The winds howled as dark clouds of dust and dirt churned and boiled across the wide open plains. A layer of grit seemed to cover everything in site, both indoors and out. It was the “Dust Bowl” and Ernest Ganus and his family were smack in the middle of it.
Crippling drought combined with over-farmed and over-grazed land resulted in dust storms throughout Oklahoma, as well as other neighboring states. At times the dust and dirt were so thick, the sky was completely black.
In 1930, Ernest, Goldie and daughter, Louise, were living in Okmulgee, Oklahoma and according to the census, Ernest was working as a laborer on the highways. Between the dust storms and the crippling effects of the Great Depression, I suspect his work dwindled away to little if anything at all.
Whether the mounting financial and emotional stresses played a part in their marital discord, or there were simply differences that could not be resolved, some time during the next few years, Ernest and Goldie divorced and for a time, Ernest was alone again.
Several years later, Ernest met and married Laura Etta Henson, daughter of Jeff Henson and Lucy Ann Sharp. Then, much like the characters of John Steinbeck’s novel, The Grapes of Wrath, which depicted the plight of those fleeing the dust bowl, Ernest and Laura joined the hundreds of thousands of dust bowl refugees and headed for California.
In 1940, forty-two year old Ernest and forty year old Laura appear on the US Federal Census living in Los Angeles, California. Employers successfully lured desperate job seekers to come to work in the fields of California while Hollywood portrayed a land where everyone prospered and thrived in a near tropical climate. Consequently, the impoverished headed to California with great hope for a better life.
As if he had not already endured his share of heartache, once again Ernest would be hit hard by loss. On the eighth of December, 1942, Laura died of cancer, leaving Ernest once again, all alone.
By April of that year, Ernest had followed the migrant trail to Tehachapi as is evidence by his registration form for the “Old Man Draft.” On the form he indicated that his place of residence was “Kirschenmaan Camp- Tehachapi, California.”
|Housing for Oklahoma Refugees, California
Dorothea Lange, Library of Congress
Approximately 122 miles from his last known residence in Los Angeles and almost 1,500 miles from Okmulgee, Ernest “fit the mold” of the “Okie” on a quest to find employment.
Some Oklahomans flocked to the areas near Tehachapi to look for work. The sheer number of migrant workers living in makeshift camps created growing concern among many locals. Crowding, inadequate supplies and lack of sanitation often made the camps a dangerous and unhealthy place to live and many communities took steps to close the camps. In addition, many that had come for work became disillusioned as it became evident that those seeking work greatly exceeded the number of available jobs and that in many cases the pay could not cover even their most basic needs. For whatever reason, Ernest did not remain in California for long, but once again, returned home to Oklahoma.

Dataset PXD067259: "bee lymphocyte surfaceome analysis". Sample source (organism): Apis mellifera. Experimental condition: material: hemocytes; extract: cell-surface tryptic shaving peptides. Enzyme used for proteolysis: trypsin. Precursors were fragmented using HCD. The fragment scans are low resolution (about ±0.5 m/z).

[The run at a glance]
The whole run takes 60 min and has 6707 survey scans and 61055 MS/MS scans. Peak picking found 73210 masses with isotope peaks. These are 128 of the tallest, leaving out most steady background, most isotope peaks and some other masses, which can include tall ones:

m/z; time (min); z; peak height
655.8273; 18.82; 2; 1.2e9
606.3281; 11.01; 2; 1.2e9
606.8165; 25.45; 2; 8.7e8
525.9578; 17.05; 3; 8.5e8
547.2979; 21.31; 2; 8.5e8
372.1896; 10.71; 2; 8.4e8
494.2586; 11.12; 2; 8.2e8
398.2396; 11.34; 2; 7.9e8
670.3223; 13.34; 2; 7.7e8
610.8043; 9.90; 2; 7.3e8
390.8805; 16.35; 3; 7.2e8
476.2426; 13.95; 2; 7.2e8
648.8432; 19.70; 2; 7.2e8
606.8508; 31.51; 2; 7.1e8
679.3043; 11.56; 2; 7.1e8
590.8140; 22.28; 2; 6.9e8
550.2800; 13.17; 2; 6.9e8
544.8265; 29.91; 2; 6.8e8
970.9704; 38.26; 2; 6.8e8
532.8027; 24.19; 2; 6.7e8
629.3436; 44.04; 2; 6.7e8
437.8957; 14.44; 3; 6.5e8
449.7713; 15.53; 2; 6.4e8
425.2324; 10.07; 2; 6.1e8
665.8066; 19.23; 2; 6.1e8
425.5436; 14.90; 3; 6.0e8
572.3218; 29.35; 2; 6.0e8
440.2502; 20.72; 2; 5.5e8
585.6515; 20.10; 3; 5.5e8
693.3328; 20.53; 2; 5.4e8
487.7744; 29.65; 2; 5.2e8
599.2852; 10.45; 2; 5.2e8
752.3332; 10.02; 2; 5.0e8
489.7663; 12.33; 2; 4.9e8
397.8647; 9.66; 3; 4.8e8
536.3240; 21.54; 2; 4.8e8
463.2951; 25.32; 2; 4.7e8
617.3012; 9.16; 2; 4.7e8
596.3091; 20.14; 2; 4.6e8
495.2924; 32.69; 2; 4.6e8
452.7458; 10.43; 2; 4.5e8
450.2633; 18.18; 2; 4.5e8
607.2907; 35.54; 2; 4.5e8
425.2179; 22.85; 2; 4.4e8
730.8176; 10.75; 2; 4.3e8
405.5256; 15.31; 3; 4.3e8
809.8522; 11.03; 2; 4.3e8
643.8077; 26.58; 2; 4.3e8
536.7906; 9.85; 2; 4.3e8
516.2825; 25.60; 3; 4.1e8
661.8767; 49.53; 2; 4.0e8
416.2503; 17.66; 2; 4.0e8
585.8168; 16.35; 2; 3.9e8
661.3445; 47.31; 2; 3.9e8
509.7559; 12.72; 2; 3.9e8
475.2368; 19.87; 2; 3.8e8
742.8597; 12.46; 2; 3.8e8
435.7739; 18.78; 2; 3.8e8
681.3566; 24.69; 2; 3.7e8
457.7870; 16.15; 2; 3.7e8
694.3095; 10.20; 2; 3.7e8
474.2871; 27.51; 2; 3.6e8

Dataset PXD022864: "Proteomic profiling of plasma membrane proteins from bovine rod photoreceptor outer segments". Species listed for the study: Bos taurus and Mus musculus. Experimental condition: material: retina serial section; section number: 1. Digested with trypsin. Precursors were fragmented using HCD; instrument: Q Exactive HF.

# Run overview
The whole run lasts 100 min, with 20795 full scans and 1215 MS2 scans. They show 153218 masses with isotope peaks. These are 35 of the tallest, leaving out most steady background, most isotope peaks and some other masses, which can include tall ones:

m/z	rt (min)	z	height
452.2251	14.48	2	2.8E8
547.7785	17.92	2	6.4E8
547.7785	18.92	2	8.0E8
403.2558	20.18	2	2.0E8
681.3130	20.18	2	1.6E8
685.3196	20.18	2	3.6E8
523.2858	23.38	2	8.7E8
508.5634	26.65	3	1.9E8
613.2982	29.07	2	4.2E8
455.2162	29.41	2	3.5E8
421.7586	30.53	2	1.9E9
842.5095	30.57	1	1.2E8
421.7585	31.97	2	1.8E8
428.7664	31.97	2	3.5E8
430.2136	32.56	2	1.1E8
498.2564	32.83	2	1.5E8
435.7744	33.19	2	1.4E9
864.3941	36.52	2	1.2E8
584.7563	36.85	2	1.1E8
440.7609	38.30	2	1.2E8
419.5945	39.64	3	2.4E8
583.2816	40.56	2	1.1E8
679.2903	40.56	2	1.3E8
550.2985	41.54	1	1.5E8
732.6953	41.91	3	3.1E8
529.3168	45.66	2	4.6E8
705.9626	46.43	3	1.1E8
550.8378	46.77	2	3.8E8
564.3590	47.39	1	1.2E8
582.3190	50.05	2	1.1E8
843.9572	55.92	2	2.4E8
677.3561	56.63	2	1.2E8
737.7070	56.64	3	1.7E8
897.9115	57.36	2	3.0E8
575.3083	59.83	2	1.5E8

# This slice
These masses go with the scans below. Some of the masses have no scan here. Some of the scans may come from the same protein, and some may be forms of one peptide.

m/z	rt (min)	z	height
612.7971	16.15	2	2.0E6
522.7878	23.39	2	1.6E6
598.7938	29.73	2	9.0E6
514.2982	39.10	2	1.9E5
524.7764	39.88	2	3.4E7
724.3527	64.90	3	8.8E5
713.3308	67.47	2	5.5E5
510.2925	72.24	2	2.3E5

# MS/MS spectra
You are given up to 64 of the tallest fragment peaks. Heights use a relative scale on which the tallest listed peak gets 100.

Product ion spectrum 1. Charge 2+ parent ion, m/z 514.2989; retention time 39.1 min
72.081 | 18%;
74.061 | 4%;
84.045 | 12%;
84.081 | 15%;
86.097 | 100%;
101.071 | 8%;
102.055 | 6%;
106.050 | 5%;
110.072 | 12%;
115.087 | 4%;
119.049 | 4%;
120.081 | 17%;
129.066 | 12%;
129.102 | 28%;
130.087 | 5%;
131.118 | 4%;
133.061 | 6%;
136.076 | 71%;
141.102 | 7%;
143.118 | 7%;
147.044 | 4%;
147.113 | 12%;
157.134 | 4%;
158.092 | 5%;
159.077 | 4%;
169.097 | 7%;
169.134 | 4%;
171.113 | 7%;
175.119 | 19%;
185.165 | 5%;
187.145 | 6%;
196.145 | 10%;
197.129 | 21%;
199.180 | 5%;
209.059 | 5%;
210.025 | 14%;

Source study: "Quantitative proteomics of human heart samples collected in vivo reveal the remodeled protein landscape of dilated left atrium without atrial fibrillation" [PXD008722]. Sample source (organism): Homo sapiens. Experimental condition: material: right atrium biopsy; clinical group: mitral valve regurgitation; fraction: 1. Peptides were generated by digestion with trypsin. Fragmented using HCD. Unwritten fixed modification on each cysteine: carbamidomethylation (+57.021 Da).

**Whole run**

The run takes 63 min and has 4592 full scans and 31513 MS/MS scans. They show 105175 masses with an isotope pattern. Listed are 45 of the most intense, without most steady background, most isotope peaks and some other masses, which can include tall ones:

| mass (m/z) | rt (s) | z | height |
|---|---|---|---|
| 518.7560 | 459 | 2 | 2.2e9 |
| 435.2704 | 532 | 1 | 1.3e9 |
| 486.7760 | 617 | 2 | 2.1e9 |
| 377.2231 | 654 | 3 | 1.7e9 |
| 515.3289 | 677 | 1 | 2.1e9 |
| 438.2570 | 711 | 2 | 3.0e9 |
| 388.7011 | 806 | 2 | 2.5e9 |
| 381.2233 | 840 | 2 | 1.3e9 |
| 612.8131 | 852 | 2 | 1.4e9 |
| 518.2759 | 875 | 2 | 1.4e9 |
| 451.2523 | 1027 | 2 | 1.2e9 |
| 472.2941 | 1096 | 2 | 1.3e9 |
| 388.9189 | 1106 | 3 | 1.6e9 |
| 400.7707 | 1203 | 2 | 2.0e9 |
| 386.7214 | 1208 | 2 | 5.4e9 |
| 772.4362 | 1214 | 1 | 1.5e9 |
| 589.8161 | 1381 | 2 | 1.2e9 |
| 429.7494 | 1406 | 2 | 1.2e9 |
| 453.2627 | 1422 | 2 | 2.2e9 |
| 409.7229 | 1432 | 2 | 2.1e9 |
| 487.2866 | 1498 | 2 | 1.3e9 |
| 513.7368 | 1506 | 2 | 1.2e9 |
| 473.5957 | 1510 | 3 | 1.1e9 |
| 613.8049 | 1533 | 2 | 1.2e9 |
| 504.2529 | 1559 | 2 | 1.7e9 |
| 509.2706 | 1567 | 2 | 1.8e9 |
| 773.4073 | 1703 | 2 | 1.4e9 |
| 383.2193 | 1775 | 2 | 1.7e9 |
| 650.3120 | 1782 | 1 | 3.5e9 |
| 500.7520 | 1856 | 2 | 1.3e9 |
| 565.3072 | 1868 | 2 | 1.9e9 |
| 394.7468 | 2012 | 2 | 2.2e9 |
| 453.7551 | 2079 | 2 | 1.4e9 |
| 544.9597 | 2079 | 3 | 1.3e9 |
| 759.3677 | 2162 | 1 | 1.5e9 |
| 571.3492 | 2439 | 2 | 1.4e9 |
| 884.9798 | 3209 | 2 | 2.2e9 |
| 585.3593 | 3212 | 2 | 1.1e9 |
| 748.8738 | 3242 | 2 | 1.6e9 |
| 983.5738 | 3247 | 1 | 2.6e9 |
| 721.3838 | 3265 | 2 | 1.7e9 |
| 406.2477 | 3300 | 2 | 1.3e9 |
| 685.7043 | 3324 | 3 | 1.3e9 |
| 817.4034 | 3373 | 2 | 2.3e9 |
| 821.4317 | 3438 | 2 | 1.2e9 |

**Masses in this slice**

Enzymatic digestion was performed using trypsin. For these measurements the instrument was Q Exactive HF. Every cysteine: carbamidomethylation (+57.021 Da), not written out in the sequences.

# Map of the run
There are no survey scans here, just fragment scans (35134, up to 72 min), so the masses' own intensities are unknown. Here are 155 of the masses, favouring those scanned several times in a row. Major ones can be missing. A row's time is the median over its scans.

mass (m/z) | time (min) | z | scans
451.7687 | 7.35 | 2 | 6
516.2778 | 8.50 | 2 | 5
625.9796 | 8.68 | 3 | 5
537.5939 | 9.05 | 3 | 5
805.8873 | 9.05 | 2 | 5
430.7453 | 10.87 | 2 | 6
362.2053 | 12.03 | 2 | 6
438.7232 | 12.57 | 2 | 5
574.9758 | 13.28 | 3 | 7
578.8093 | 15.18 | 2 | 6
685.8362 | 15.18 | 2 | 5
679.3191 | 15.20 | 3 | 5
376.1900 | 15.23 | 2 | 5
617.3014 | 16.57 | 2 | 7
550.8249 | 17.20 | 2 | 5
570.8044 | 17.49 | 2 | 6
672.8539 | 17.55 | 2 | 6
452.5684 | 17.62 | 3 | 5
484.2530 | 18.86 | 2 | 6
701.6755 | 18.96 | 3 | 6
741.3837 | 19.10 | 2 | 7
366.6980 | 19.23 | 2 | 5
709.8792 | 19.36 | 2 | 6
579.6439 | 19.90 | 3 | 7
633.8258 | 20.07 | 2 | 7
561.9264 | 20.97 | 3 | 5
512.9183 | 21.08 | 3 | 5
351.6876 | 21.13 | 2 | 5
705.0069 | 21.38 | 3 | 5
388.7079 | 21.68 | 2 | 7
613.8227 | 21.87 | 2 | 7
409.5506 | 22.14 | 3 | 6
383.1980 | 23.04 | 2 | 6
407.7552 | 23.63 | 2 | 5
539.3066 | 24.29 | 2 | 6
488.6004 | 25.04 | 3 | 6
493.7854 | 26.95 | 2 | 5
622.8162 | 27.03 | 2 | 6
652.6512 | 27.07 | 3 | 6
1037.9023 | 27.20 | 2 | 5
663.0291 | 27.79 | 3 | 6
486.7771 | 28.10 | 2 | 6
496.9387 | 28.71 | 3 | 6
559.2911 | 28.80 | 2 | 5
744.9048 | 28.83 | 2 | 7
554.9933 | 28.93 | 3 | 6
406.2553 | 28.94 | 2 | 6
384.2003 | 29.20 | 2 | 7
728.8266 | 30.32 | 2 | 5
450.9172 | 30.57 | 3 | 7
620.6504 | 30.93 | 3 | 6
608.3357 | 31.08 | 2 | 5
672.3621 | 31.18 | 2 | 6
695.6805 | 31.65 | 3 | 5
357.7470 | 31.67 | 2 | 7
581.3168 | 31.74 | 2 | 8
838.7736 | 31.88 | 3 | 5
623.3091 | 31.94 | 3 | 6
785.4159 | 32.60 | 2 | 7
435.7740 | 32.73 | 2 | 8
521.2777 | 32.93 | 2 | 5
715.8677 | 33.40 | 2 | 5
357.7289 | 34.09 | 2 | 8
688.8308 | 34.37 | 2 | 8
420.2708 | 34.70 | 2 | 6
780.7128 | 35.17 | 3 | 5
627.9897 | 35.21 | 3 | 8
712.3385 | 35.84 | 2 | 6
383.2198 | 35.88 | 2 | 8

At this point the trail goes cold and I know little about the years that follow. I do know that in the early 1950’s, when my grandfather, Heber Ganus, Ernest’s younger brother, was suffering from poor health and was advised to go to a lower climate, he too returned to Oklahoma. Although Ernest did not have much, he shared what he had and Grandpa lived with him for a short time until Grandma finished the school year as a teacher in Colorado and could join him in Oklahoma.
Ernest lived alone for the remainder of his life. At the age of 62, suffering from emphysema and pulmonary fibrosis, he was admitted to the VA Hospital in Bonham, Texas. According to his death certificate he died on March 3, 1956, at 5:40 in the morning of an acute heart attack. Ernest’s body was returned to Oklahoma and he was buried in the Okmulgee County Cemetery near Laura.
Ernest’s final resting place was Oklahoma, the place where he had last been with his parents, the place where he had married Goldie and had been with his children, the place where he had met and married Laura, the place where brother Orson had lived for a time and a place where brother Heber had returned as his health failed…..Oklahoma was “home” and Ernest too had returned one last time.
Copyright © Michelle G. Taggart 2014, All rights reserved
10 thoughts on “Ernest’s Final Return to Oklahoma – Part 5”